When asked on cross-examination whether she ever flirted with Audie Wilson, Sue replied, "No, sir. I'm married." Sue denied that her testimony was given in an attempt to persuade the State to be lenient with her husband.

Bill Sturgill testified that he was 32 years old and that pursuant to plea negotiations with the State the first-degree murder charge against him had been reduced to second-degree murder. As part of his agreement with the State Sturgill promised to testify in this case. He testified that he had not yet been sentenced on his second-degree murder conviction.

Bill testified that he had known Audie Wilson for 3 1/2 years. He has known Wayne Peach for 23 years, Michael Woodrome for about one year, and Schofield for approximately 1 1/2 months. He testified that Wayne Peach, Michael Woodrome and himself were all about 10 years older than Audie Wilson. Bill saw Audie Wilson arrive at the party with Paul Conklin. Bill testified that they started with 10 cases of beer at the party and that sometime during the evening they went out to purchase more beer. By morning all the beer was gone. Bill denies smoking marijuana that night. He testified that at any one time there were no more than 12 people at the party.

Bill Sturgill testified that he was intoxicated at the party, and he does not have a clear recollection of what happened that evening. He testified, however, that while he was outside by the fire he saw Woodrome drag Audie Wilson by the hair of his head into the garage. He does not know where Schofield or Wayne Peach were at the time. He also does not know where Linda was, but her children were in the house. After Bill saw Audie being dragged into the garage, he followed Wayne into the house. Wayne showed him his broken teeth and told Bill that Audie hit him in the mouth. Approximately 30 to 35 minutes later Woodrome...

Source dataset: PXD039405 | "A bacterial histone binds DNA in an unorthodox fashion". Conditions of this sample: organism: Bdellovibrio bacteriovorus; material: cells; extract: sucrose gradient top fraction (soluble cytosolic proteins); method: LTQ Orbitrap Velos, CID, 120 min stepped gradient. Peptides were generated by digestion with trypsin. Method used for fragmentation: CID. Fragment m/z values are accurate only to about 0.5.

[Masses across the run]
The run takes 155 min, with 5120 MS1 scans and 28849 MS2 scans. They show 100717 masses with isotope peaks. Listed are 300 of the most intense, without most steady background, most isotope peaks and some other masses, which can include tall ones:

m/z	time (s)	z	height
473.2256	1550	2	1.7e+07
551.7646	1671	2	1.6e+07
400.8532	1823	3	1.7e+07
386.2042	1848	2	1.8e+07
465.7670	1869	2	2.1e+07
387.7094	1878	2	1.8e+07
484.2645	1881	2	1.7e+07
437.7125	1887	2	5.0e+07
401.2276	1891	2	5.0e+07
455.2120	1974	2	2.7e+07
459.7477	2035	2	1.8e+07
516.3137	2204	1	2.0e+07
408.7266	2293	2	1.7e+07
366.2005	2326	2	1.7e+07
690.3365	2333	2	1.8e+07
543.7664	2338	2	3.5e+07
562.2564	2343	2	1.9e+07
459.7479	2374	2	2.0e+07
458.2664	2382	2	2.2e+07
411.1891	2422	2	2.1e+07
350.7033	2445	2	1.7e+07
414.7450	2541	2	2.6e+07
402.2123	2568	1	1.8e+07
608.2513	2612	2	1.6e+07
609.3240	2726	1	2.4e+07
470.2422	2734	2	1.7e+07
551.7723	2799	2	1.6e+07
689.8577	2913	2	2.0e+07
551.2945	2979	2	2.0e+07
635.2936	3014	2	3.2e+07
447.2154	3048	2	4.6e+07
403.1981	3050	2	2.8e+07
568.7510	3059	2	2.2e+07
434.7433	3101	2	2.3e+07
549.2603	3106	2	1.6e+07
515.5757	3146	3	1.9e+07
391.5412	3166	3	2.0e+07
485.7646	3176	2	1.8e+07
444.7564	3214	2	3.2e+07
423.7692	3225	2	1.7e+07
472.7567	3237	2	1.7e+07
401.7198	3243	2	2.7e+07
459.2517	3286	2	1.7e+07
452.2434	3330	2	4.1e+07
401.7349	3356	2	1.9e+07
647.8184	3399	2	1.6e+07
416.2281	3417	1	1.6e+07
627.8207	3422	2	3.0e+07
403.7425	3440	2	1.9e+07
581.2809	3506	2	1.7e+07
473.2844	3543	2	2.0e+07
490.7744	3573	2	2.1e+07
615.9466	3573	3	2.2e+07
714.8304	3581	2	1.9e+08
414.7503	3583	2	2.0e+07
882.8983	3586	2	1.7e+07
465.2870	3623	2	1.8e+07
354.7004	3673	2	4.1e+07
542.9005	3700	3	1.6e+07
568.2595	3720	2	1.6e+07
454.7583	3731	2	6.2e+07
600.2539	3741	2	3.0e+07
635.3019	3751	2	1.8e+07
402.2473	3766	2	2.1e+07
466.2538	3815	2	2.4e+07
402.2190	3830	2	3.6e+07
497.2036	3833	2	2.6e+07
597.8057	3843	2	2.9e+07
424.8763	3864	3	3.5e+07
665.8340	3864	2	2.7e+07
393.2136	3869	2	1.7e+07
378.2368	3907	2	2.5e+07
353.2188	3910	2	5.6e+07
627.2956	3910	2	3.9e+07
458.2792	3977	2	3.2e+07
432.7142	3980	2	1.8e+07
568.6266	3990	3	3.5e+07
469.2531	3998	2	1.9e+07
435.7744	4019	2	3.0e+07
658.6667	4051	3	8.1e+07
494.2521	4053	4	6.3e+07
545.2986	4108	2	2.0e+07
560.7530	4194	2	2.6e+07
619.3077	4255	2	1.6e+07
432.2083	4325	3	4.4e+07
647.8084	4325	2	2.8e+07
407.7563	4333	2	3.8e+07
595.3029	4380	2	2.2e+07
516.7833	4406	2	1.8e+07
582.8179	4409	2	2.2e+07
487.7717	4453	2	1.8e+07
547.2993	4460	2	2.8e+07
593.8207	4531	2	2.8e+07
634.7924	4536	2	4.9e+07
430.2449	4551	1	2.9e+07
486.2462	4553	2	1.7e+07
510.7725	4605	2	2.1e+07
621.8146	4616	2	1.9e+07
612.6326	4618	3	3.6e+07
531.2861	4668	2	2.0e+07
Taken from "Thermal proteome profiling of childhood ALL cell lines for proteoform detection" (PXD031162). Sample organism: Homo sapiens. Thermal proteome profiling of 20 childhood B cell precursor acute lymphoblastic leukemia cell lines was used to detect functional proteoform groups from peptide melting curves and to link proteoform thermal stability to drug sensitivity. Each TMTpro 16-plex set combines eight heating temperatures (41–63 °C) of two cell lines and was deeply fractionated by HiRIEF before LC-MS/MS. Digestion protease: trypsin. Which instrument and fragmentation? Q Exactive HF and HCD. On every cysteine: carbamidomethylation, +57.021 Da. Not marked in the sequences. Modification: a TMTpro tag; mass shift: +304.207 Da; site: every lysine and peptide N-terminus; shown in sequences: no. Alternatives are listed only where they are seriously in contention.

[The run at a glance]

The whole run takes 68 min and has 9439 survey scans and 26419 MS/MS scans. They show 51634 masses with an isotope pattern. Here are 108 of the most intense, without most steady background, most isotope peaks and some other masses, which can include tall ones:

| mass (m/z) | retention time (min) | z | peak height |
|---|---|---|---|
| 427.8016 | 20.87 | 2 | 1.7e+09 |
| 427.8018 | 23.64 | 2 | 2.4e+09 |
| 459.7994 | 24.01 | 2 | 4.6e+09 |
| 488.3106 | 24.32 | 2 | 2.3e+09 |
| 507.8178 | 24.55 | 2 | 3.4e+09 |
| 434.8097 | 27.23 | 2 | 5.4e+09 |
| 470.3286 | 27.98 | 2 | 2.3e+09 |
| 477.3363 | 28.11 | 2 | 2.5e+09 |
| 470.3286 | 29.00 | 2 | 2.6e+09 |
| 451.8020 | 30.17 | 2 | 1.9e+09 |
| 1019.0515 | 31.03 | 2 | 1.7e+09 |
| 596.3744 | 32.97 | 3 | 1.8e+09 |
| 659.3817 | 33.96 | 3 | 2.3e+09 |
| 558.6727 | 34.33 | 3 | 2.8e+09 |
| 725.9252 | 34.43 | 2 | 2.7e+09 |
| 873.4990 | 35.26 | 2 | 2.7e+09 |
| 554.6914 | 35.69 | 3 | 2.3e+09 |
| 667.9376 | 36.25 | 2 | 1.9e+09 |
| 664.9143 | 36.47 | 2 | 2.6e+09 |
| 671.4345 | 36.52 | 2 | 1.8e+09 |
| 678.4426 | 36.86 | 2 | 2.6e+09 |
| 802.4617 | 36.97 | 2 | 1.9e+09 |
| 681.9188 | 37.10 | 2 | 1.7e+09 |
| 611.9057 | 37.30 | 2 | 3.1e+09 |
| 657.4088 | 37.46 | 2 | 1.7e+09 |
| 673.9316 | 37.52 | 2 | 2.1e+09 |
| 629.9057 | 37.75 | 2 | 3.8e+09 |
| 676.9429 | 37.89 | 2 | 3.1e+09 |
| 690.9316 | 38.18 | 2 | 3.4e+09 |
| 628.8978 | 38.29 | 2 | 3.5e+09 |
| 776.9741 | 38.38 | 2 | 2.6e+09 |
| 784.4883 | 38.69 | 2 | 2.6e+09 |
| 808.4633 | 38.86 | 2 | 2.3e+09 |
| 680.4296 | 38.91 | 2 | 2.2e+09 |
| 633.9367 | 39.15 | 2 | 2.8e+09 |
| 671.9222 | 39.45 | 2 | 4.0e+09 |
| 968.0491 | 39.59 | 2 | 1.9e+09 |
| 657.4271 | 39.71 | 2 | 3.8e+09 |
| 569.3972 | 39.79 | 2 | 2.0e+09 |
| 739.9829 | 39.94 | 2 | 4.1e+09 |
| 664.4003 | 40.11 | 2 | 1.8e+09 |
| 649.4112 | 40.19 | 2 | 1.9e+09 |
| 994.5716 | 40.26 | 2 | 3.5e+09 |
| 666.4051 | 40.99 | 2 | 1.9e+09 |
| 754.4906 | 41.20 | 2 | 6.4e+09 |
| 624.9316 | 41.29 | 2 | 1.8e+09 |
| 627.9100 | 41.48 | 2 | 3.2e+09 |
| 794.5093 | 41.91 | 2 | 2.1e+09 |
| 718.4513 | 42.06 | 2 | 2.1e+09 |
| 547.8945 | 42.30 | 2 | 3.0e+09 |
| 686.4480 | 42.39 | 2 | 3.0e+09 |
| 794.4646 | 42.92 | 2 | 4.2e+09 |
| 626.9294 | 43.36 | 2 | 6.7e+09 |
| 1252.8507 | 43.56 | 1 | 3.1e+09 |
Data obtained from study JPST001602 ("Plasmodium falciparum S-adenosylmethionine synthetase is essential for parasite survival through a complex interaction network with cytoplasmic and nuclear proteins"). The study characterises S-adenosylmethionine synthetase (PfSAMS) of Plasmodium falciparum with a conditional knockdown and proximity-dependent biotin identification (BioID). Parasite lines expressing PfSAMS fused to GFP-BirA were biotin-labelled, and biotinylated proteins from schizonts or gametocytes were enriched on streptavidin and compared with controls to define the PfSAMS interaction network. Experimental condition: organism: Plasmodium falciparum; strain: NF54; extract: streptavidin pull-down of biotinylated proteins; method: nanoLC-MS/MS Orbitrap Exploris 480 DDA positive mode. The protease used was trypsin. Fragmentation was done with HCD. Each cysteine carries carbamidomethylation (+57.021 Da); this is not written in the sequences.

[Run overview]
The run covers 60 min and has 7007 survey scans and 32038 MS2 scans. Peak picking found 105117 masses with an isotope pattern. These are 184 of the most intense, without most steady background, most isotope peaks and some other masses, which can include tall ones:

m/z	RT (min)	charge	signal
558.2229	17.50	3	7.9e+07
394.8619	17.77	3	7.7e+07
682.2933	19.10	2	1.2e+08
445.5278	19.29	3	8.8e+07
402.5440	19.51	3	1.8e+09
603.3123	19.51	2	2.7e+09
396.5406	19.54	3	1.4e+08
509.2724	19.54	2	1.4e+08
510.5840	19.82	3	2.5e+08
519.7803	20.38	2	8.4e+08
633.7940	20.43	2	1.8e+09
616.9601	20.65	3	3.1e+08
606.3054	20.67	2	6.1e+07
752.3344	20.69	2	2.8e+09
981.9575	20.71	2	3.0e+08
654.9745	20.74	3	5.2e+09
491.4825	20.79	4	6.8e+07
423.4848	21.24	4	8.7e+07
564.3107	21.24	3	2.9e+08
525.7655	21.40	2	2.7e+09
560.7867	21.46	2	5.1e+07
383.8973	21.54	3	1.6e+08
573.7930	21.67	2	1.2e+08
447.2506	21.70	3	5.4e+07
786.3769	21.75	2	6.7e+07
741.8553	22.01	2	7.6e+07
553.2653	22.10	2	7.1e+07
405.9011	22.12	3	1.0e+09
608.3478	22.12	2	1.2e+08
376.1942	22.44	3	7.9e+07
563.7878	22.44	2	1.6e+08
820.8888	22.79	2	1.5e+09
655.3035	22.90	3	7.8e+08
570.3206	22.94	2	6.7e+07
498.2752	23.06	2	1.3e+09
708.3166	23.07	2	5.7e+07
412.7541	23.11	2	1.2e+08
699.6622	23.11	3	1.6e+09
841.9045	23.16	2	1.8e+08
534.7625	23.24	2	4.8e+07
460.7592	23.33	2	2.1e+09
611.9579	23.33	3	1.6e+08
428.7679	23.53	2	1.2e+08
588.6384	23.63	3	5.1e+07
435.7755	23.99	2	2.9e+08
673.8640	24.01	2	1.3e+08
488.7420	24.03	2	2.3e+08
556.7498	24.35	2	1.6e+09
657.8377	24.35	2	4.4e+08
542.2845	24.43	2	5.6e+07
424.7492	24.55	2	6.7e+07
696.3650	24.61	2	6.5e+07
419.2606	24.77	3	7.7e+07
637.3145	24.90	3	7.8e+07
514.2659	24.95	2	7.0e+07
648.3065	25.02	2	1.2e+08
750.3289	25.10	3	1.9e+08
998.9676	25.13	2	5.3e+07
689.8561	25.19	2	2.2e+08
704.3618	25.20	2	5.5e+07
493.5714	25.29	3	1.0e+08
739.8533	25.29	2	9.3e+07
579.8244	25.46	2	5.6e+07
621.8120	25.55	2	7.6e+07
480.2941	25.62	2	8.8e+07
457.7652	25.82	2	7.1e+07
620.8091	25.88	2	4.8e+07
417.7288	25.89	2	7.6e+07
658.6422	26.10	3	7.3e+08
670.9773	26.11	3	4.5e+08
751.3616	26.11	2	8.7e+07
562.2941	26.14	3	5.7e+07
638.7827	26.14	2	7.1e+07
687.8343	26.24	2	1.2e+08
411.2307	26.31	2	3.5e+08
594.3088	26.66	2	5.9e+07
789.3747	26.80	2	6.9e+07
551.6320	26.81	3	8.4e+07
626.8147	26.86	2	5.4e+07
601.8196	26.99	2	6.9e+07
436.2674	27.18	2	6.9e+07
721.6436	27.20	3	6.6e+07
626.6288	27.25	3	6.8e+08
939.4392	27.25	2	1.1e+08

To continue reading

Request your trial
8 cases
  • People v. Smith, 77078
    • United States
    • Supreme Court of Illinois
    • June 19, 1997
    ...Miller, 79 Ill.2d at 464-65, 38 Ill.Dec. 775, 404 N.E.2d 199; Holtzman, 1 Ill.2d at 568, 116 N.E.2d 338; see also People v. Woodrome, 237 Ill.App.3d 220, 233-34, 178 Ill.Dec. 230, 604 N.E.2d 486 (1992) (new evidence of codefendant making out-of-court statement that defendant was not involve......
  • People v. Allen, 1-91-2621
    • United States
    • United States Appellate Court of Illinois
    • November 10, 1994
    ...did not request the particular reasons for his consecutive sentence, so the issue was waived by him. People v. Woodrome (1992), 237 Ill.App.3d 220, 178 Ill.Dec. 230, 604 N.E.2d Moreover, an adequate statement does appear in the record to explain why the trial court thought the consecutive s......
  • People v. Merritte, s. 3-91-0687
    • United States
    • United States Appellate Court of Illinois
    • March 23, 1993 legally accountable for his death. See Perez, 108 Ill.2d 70, 90 Ill.Dec. 932, 483 N.E.2d 250; see also People v. Woodrome (1992), 237 Ill.App.3d 220, 178 Ill.Dec. 230, 604 N.E.2d 486; People v. Walker (1992), 230 Ill.App.3d 377, 171 Ill.Dec. 732, 594 N.E.2d 1252; Hudson, 165 Ill.App.3d 3......
  • People v. Rush, 5-96-0430
    • United States
    • United States Appellate Court of Illinois
    • January 16, 1998
    ...after trial, and it must not have been discoverable prior to trial through the exercise of due diligence. People v. Woodrome, 237 Ill.App.3d 220, 234, 178 Ill.Dec. 230, 240, 604 N.E.2d 486, 496 (1992); People v. [294 Ill.App.3d 344] Haun, 221 Ill.App.3d 164, 175, 163 Ill.Dec. 710, 718, 581 ......
  • Request a trial to view additional results

VLEX uses login cookies to provide you with a better browsing experience. If you click on 'Accept' or continue browsing this site we consider that you accept our cookie policy. ACCEPT